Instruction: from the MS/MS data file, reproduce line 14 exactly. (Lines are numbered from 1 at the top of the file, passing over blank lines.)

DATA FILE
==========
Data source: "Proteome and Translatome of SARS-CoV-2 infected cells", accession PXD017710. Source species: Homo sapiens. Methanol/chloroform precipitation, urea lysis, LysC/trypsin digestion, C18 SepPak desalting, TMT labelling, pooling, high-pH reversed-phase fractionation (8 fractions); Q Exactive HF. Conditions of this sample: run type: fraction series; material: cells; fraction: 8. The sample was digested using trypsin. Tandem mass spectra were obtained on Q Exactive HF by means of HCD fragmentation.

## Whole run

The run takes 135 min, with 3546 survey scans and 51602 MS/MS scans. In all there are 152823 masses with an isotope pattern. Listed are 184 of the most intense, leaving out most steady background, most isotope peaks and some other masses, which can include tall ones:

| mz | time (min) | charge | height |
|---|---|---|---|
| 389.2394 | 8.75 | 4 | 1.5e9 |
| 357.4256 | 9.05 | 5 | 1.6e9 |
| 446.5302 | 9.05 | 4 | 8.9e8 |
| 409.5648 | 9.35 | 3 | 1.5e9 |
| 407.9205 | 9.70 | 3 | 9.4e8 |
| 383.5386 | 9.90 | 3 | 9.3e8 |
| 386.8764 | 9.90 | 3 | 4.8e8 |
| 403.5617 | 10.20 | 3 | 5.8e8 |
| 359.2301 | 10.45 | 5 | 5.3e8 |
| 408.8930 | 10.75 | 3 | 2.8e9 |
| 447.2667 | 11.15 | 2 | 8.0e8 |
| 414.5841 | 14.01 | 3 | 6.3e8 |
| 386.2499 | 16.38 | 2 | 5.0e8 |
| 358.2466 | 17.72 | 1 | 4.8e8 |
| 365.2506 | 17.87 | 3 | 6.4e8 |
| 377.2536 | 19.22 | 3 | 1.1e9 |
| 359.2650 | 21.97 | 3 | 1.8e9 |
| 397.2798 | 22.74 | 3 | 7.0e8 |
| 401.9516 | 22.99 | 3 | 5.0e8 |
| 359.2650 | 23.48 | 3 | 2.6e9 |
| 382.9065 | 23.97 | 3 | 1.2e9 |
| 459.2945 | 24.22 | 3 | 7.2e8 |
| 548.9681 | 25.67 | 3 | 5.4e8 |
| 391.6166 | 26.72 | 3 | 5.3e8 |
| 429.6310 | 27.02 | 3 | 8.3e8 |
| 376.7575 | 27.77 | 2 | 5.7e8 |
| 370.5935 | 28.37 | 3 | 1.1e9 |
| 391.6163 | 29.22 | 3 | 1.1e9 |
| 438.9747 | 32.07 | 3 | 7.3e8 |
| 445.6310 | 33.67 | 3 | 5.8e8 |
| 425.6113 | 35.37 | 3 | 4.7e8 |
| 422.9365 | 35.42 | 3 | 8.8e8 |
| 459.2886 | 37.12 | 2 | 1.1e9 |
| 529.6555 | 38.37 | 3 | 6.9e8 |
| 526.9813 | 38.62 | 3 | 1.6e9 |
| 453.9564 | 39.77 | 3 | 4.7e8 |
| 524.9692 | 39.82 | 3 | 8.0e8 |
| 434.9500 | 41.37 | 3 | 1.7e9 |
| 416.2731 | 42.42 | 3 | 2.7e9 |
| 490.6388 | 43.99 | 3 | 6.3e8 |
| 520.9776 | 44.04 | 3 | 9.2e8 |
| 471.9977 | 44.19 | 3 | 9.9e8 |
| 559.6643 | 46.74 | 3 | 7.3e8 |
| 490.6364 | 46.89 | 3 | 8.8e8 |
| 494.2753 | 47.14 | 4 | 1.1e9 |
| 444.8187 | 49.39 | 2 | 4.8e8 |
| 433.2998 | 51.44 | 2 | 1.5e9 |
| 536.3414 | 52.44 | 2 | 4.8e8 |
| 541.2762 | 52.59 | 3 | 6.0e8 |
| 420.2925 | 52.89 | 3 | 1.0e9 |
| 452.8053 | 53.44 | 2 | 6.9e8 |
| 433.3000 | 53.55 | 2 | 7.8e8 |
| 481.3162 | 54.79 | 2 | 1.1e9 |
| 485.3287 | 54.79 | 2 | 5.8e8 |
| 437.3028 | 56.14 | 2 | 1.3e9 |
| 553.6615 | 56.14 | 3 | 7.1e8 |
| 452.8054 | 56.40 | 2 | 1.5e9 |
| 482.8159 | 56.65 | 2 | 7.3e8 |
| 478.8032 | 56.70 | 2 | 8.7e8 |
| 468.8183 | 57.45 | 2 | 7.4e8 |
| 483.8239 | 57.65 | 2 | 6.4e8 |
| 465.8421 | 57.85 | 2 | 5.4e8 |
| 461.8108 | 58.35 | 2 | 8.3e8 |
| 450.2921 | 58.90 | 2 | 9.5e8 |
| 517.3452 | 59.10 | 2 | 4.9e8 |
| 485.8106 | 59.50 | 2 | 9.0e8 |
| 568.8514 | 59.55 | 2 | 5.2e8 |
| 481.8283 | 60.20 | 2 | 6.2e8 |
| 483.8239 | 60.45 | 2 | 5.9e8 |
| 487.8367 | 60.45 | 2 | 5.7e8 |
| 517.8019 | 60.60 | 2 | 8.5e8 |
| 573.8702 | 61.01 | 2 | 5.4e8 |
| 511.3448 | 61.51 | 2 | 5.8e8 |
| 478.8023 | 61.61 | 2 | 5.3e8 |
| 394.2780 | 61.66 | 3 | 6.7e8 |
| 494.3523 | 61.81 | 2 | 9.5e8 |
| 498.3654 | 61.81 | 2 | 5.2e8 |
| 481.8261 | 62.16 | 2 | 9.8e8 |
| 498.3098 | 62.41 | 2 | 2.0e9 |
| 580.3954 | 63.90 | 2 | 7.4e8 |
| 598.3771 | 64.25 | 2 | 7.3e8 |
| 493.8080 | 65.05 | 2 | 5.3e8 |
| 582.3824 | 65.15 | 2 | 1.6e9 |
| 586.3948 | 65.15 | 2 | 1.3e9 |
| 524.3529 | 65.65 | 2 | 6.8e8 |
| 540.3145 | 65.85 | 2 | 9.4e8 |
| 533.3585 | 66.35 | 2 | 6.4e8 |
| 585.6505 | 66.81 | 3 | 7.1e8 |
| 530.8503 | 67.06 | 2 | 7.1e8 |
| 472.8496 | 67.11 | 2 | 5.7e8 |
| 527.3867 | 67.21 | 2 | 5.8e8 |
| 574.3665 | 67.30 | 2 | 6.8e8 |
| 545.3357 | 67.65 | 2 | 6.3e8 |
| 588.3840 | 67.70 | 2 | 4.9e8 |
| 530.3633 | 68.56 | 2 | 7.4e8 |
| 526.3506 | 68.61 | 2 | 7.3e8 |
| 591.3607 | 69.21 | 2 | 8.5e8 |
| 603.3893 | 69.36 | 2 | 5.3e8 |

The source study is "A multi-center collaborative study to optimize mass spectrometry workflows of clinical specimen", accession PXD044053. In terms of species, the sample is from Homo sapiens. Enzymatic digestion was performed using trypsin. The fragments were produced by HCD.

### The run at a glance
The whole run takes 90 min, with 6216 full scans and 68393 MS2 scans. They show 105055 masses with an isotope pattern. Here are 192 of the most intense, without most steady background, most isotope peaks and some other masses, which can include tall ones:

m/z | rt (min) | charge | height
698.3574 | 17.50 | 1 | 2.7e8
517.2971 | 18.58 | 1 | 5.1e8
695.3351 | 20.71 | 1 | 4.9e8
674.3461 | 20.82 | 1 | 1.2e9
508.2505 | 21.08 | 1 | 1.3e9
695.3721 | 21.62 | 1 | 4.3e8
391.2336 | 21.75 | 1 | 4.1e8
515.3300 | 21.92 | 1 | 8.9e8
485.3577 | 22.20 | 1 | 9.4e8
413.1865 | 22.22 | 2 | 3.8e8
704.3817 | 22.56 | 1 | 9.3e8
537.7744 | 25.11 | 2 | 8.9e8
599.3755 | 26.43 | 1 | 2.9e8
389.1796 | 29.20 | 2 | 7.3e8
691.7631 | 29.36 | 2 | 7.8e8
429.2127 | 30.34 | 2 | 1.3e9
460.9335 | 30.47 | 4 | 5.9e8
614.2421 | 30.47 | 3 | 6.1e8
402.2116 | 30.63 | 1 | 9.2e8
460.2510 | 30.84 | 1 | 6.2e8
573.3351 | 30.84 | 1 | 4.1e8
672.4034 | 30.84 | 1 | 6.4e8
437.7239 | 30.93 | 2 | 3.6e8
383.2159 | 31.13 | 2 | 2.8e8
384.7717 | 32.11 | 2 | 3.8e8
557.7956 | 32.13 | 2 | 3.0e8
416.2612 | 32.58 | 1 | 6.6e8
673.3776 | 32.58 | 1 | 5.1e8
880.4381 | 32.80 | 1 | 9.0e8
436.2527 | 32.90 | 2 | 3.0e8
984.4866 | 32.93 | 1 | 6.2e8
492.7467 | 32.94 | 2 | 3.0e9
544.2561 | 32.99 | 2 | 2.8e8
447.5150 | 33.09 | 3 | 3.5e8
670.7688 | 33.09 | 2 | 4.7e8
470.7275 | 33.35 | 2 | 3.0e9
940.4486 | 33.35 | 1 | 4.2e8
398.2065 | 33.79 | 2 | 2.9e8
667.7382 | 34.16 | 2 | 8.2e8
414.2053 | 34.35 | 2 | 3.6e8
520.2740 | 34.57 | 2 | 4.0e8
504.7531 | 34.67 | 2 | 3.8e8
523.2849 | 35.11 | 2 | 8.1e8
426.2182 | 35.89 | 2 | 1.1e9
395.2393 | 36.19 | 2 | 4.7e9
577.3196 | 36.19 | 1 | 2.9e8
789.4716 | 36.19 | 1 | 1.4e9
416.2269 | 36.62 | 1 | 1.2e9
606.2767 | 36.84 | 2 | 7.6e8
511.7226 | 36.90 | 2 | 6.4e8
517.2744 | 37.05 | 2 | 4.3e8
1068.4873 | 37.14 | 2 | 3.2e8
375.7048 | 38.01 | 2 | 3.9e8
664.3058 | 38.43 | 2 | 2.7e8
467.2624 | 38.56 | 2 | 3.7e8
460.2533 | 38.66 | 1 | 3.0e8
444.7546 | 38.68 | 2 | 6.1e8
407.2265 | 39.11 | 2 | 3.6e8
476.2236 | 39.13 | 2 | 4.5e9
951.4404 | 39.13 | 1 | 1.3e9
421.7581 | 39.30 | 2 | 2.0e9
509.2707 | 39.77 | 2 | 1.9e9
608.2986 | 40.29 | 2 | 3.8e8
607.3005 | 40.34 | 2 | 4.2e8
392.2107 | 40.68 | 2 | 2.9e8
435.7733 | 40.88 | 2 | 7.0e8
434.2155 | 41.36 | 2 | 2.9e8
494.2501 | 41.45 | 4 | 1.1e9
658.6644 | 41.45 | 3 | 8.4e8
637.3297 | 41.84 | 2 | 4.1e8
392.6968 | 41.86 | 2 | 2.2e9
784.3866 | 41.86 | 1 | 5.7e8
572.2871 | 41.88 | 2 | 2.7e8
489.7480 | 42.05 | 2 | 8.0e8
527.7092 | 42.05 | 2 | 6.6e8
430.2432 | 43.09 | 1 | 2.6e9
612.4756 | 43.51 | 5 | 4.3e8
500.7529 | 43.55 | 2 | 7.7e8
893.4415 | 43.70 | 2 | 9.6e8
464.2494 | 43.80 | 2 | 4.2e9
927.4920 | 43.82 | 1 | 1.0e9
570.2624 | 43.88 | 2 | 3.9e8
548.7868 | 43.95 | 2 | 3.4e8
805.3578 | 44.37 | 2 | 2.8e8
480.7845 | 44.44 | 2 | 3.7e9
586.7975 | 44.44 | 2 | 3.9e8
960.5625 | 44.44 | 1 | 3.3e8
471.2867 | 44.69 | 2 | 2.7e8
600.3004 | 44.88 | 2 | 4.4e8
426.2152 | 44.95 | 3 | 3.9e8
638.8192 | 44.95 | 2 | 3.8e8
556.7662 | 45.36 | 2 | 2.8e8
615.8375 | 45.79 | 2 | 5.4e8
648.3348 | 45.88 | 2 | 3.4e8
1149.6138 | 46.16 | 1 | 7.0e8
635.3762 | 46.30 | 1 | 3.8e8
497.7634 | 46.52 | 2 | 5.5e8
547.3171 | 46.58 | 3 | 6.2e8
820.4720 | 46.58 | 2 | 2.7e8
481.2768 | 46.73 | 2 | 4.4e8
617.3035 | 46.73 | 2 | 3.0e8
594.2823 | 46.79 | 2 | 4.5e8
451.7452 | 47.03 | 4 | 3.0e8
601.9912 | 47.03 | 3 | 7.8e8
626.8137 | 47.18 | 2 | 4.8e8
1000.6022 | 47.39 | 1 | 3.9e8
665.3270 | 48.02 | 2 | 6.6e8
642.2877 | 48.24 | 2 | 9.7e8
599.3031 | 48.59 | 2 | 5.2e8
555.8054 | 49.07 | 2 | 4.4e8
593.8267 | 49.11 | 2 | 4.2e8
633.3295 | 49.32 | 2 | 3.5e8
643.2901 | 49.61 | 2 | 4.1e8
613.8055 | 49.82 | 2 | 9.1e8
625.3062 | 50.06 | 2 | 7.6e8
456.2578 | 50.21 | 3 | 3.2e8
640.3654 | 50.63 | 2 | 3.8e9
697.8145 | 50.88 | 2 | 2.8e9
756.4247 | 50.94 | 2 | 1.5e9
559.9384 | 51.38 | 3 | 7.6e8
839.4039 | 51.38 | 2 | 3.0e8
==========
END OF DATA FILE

| 359.2301 | 10.45 | 5 | 5.3e8 |